USE IT ALL
As I sit in Sydney airport, after the red eye special, waiting for a connecting flight to Port Macquarie, my mind is wandering in regard to this week’s article, which has an earlier deadline than usual due to Easter. I have previously published an article on the topic in mind, but not with nearly the devotion it so ‘richly’ deserved.
Last week I mentioned a housewarming party we held where the highlight was a mouth watering seafood bouillabaisse, made by Gary Berson and served by his wife Jude and daughter Claudia. You may think the biggest problem is actually spelling the word correctly, but the hard work is in the preparation. You understand just how much I hate it when it all starts with a fishing or diving trip? “Sorry Viv, can’t do the lawns today because I just HAVE to go diving and fishing to provide seafood to go in the bouillabaisse!” Fortunately I had a dream run on the last three or four fishing trips, so when Gary asked me to keep dhufish and crayfish heads and frames to make the stock, he did not know what he was in for when I arrived with a garbage bag full or jumbo cray heads and Dhuie heads, one from a 20kilo plus fish. The fish had been treated with the respect it deserved, iki jimi spiked when caught, bled, gilled and gutted on board, and then immediately in an ice slurry. When it comes out of the ice box to be filleted, there is hardly an iota of blood and no stomach contents in the slurry. There is something special about using every part of these iconic species and perhaps now bag limits have been reduced, we are recognising just how significant a dhufish is.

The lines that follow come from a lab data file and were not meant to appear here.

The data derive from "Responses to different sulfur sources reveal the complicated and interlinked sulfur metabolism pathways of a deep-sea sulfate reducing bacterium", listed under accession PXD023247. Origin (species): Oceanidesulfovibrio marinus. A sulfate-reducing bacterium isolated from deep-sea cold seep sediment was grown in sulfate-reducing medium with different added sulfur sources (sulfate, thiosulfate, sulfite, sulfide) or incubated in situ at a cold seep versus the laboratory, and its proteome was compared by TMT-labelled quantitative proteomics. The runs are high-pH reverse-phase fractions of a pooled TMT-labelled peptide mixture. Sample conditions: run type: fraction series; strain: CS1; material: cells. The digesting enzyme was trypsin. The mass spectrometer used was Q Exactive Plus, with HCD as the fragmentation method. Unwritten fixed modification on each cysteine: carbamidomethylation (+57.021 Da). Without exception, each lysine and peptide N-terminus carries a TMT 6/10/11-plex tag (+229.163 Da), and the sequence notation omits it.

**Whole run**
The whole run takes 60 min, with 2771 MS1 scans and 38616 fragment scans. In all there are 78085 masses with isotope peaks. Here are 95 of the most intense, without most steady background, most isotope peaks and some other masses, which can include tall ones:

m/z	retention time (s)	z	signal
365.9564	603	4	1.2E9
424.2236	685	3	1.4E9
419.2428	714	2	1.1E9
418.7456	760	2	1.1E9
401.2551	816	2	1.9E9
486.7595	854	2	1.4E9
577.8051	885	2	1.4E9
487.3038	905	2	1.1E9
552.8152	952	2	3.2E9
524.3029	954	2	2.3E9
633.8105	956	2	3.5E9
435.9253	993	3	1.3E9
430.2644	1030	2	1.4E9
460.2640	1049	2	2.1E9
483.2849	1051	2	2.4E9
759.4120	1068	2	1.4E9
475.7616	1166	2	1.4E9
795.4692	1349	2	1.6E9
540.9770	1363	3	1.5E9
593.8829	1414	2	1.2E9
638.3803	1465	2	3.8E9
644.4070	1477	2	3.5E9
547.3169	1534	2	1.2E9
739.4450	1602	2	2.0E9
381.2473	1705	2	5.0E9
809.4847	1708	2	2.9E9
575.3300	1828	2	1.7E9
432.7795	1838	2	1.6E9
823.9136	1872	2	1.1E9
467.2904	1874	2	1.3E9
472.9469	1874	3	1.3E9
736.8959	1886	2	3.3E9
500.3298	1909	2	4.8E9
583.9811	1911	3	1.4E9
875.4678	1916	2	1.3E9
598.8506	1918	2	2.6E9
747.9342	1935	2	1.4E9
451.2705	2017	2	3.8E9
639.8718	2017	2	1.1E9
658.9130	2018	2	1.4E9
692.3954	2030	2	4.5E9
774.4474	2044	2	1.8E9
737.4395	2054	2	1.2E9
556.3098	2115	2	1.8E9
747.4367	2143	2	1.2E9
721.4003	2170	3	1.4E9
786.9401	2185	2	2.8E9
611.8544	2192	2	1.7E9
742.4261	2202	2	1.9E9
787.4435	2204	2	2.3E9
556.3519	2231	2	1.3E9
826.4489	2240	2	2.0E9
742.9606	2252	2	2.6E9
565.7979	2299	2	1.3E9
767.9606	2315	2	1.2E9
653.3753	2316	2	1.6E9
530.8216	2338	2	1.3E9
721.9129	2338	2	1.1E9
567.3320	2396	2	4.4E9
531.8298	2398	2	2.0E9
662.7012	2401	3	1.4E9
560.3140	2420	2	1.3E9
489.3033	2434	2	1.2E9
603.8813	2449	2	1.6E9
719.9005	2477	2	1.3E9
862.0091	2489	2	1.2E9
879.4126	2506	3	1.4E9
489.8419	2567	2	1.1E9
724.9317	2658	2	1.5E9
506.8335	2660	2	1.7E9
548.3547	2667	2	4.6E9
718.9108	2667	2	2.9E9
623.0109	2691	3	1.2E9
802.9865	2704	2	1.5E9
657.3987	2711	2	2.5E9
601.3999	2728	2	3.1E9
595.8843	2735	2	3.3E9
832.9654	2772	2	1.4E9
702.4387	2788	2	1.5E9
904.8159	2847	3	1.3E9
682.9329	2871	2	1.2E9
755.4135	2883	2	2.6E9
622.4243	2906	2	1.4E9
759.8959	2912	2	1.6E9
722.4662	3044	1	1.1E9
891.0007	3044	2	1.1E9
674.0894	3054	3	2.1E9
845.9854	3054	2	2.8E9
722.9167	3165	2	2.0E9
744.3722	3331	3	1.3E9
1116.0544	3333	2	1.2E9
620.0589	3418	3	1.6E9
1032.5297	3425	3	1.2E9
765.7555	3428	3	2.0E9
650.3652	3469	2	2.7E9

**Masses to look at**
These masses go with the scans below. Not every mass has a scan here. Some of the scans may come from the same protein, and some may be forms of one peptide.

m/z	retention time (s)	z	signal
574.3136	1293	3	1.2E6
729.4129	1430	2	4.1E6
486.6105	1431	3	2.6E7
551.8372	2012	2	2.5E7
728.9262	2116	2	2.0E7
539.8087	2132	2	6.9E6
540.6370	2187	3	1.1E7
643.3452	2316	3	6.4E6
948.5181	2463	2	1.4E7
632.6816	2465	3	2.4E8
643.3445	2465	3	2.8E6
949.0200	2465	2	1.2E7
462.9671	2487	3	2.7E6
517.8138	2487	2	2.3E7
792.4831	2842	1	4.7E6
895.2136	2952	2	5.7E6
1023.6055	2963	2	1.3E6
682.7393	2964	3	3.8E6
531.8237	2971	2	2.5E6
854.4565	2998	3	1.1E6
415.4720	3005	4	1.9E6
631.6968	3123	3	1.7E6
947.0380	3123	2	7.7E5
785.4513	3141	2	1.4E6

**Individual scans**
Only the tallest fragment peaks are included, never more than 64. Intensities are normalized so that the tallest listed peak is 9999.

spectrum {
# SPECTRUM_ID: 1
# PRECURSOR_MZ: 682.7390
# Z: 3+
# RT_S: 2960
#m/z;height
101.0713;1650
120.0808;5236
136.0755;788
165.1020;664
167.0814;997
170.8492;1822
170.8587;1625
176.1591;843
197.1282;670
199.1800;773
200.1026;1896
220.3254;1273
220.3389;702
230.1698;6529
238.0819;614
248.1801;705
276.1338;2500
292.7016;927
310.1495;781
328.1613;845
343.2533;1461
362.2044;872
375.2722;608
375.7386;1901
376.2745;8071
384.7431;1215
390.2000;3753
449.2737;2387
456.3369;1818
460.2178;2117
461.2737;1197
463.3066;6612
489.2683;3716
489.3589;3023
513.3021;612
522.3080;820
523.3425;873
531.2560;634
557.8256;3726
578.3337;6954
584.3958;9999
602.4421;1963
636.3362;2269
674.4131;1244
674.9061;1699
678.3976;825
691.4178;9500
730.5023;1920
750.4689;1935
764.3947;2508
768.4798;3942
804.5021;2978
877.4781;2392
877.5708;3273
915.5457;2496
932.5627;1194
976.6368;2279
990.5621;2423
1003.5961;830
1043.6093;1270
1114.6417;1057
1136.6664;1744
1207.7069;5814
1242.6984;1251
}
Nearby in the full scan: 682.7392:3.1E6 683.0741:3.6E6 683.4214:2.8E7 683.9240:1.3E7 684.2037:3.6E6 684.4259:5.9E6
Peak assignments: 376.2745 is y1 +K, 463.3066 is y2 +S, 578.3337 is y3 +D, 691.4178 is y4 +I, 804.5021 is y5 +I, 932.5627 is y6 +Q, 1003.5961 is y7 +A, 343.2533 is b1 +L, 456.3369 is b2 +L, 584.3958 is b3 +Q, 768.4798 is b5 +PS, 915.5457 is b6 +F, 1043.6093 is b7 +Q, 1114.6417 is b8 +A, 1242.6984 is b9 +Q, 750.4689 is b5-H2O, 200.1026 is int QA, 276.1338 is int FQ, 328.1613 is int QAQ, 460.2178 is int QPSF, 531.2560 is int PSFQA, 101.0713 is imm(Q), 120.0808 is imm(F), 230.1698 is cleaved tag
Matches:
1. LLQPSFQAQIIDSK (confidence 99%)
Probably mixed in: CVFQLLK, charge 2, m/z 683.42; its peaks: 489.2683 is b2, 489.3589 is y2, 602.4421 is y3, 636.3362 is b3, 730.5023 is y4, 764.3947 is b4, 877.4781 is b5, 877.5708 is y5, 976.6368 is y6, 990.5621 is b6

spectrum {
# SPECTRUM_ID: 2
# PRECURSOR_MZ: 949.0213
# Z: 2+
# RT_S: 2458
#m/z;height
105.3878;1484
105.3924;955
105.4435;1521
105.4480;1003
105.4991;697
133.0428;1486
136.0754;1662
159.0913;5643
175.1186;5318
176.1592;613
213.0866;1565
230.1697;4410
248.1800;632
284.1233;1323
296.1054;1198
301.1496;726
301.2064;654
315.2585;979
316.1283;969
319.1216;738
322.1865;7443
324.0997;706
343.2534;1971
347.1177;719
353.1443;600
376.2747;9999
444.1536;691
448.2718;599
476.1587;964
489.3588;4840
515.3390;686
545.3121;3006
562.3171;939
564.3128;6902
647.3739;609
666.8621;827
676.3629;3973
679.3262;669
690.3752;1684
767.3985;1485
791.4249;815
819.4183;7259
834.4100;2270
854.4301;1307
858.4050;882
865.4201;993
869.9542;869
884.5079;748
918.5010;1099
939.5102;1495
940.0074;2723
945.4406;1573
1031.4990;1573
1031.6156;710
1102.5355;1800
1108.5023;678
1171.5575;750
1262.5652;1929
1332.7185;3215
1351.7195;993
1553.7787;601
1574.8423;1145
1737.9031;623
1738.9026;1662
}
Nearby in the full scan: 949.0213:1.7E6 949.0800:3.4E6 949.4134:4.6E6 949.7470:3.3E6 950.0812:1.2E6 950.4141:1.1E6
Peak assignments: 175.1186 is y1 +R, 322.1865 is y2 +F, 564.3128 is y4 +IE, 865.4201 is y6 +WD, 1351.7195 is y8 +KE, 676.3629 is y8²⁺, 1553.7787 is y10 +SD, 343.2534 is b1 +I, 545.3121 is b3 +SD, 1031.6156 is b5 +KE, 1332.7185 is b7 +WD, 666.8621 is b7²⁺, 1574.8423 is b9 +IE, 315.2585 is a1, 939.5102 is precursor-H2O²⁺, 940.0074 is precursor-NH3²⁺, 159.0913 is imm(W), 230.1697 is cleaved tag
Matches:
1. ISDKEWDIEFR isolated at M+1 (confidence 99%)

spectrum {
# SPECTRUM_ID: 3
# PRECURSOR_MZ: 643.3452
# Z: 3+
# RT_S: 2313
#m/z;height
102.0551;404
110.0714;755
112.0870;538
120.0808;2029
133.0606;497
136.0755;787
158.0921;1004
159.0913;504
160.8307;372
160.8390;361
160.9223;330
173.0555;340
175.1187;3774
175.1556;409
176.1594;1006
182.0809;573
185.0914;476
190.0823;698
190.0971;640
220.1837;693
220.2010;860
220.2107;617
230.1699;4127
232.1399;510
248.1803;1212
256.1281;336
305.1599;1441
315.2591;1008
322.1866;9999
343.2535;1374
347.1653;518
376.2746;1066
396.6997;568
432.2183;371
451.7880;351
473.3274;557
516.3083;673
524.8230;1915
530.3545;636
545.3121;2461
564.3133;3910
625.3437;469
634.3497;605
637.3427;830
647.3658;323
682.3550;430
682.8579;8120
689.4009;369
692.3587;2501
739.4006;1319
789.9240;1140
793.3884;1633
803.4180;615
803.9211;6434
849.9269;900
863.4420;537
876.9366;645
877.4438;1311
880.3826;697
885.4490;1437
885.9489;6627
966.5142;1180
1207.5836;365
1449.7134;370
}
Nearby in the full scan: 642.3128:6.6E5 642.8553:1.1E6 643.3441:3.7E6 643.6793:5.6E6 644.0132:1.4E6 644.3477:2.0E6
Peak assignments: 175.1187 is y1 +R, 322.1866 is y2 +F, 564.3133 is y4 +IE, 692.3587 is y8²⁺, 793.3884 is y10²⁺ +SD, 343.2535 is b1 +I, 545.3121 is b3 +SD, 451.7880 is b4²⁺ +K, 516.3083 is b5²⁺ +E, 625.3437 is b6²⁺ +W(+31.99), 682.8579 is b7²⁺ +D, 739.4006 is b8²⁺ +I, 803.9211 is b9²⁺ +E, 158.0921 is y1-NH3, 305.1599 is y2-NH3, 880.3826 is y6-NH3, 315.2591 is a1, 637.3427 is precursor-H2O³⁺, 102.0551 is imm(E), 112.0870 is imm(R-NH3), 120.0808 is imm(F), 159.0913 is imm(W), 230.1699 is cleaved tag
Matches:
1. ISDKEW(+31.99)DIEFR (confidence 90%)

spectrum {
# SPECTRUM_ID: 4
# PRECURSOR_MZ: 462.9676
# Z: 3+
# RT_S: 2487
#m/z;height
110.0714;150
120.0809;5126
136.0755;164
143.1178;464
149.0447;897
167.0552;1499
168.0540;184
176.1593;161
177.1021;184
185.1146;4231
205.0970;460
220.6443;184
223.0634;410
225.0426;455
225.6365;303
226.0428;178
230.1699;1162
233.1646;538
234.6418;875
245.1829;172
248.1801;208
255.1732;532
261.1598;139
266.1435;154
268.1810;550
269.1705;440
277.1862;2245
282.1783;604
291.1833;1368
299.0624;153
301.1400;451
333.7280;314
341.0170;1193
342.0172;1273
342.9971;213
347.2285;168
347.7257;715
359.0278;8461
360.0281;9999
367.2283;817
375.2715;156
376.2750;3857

Now make sure the exhaust fan is on full, because when you start cooking up the fish soup in a large pot, with enough garlic to repel a coven of vampires, the aroma will literally knock your socks off. Other ingredients include olive oil, onion, tomatoes, quartered, salt & pepper, fennel leek, celery and carrots. After a few strains to remove any nasties that may clog the windpipe, this can be frozen for later use. Therefore, best to make a big batch and if you intend to keep it for an extended period, cryovac it to really retain the flavour. Other parts of this process involve making a marinade, rouille and then the actual bouillabaisse itself. On this occasion the seafood included dhufish, crayfish, prawns and mussels. Gary had done all the prep work and I set him up to cook on a large gas ring on the verandah, so the flavours would waft across the deck. He had made enough for two batches and the line of people queuing up to be served meant the second batch was definitely needed. Dipping the slices of crusty baguette in to the bouillabaisse, washed down with some Victory Point from Gary and Jude’s winery had the partygoers salivating and demanding more. This is one of those meals where one bowl of soup is like a three course meal and you can just feel the goodness warming your soul. If you are really serious about having a crack at this specialty dish, Gary has kindly provided me with the full recipe outline, courtesy of Lulu Peyraud, so flick me an email and I will gladly pass it on.
To answer last week’s question, you would estimate a 50cm Western Foxfish to be approximately 50 years old. This week’s question is, ‘Where did bouillabaisse originate?’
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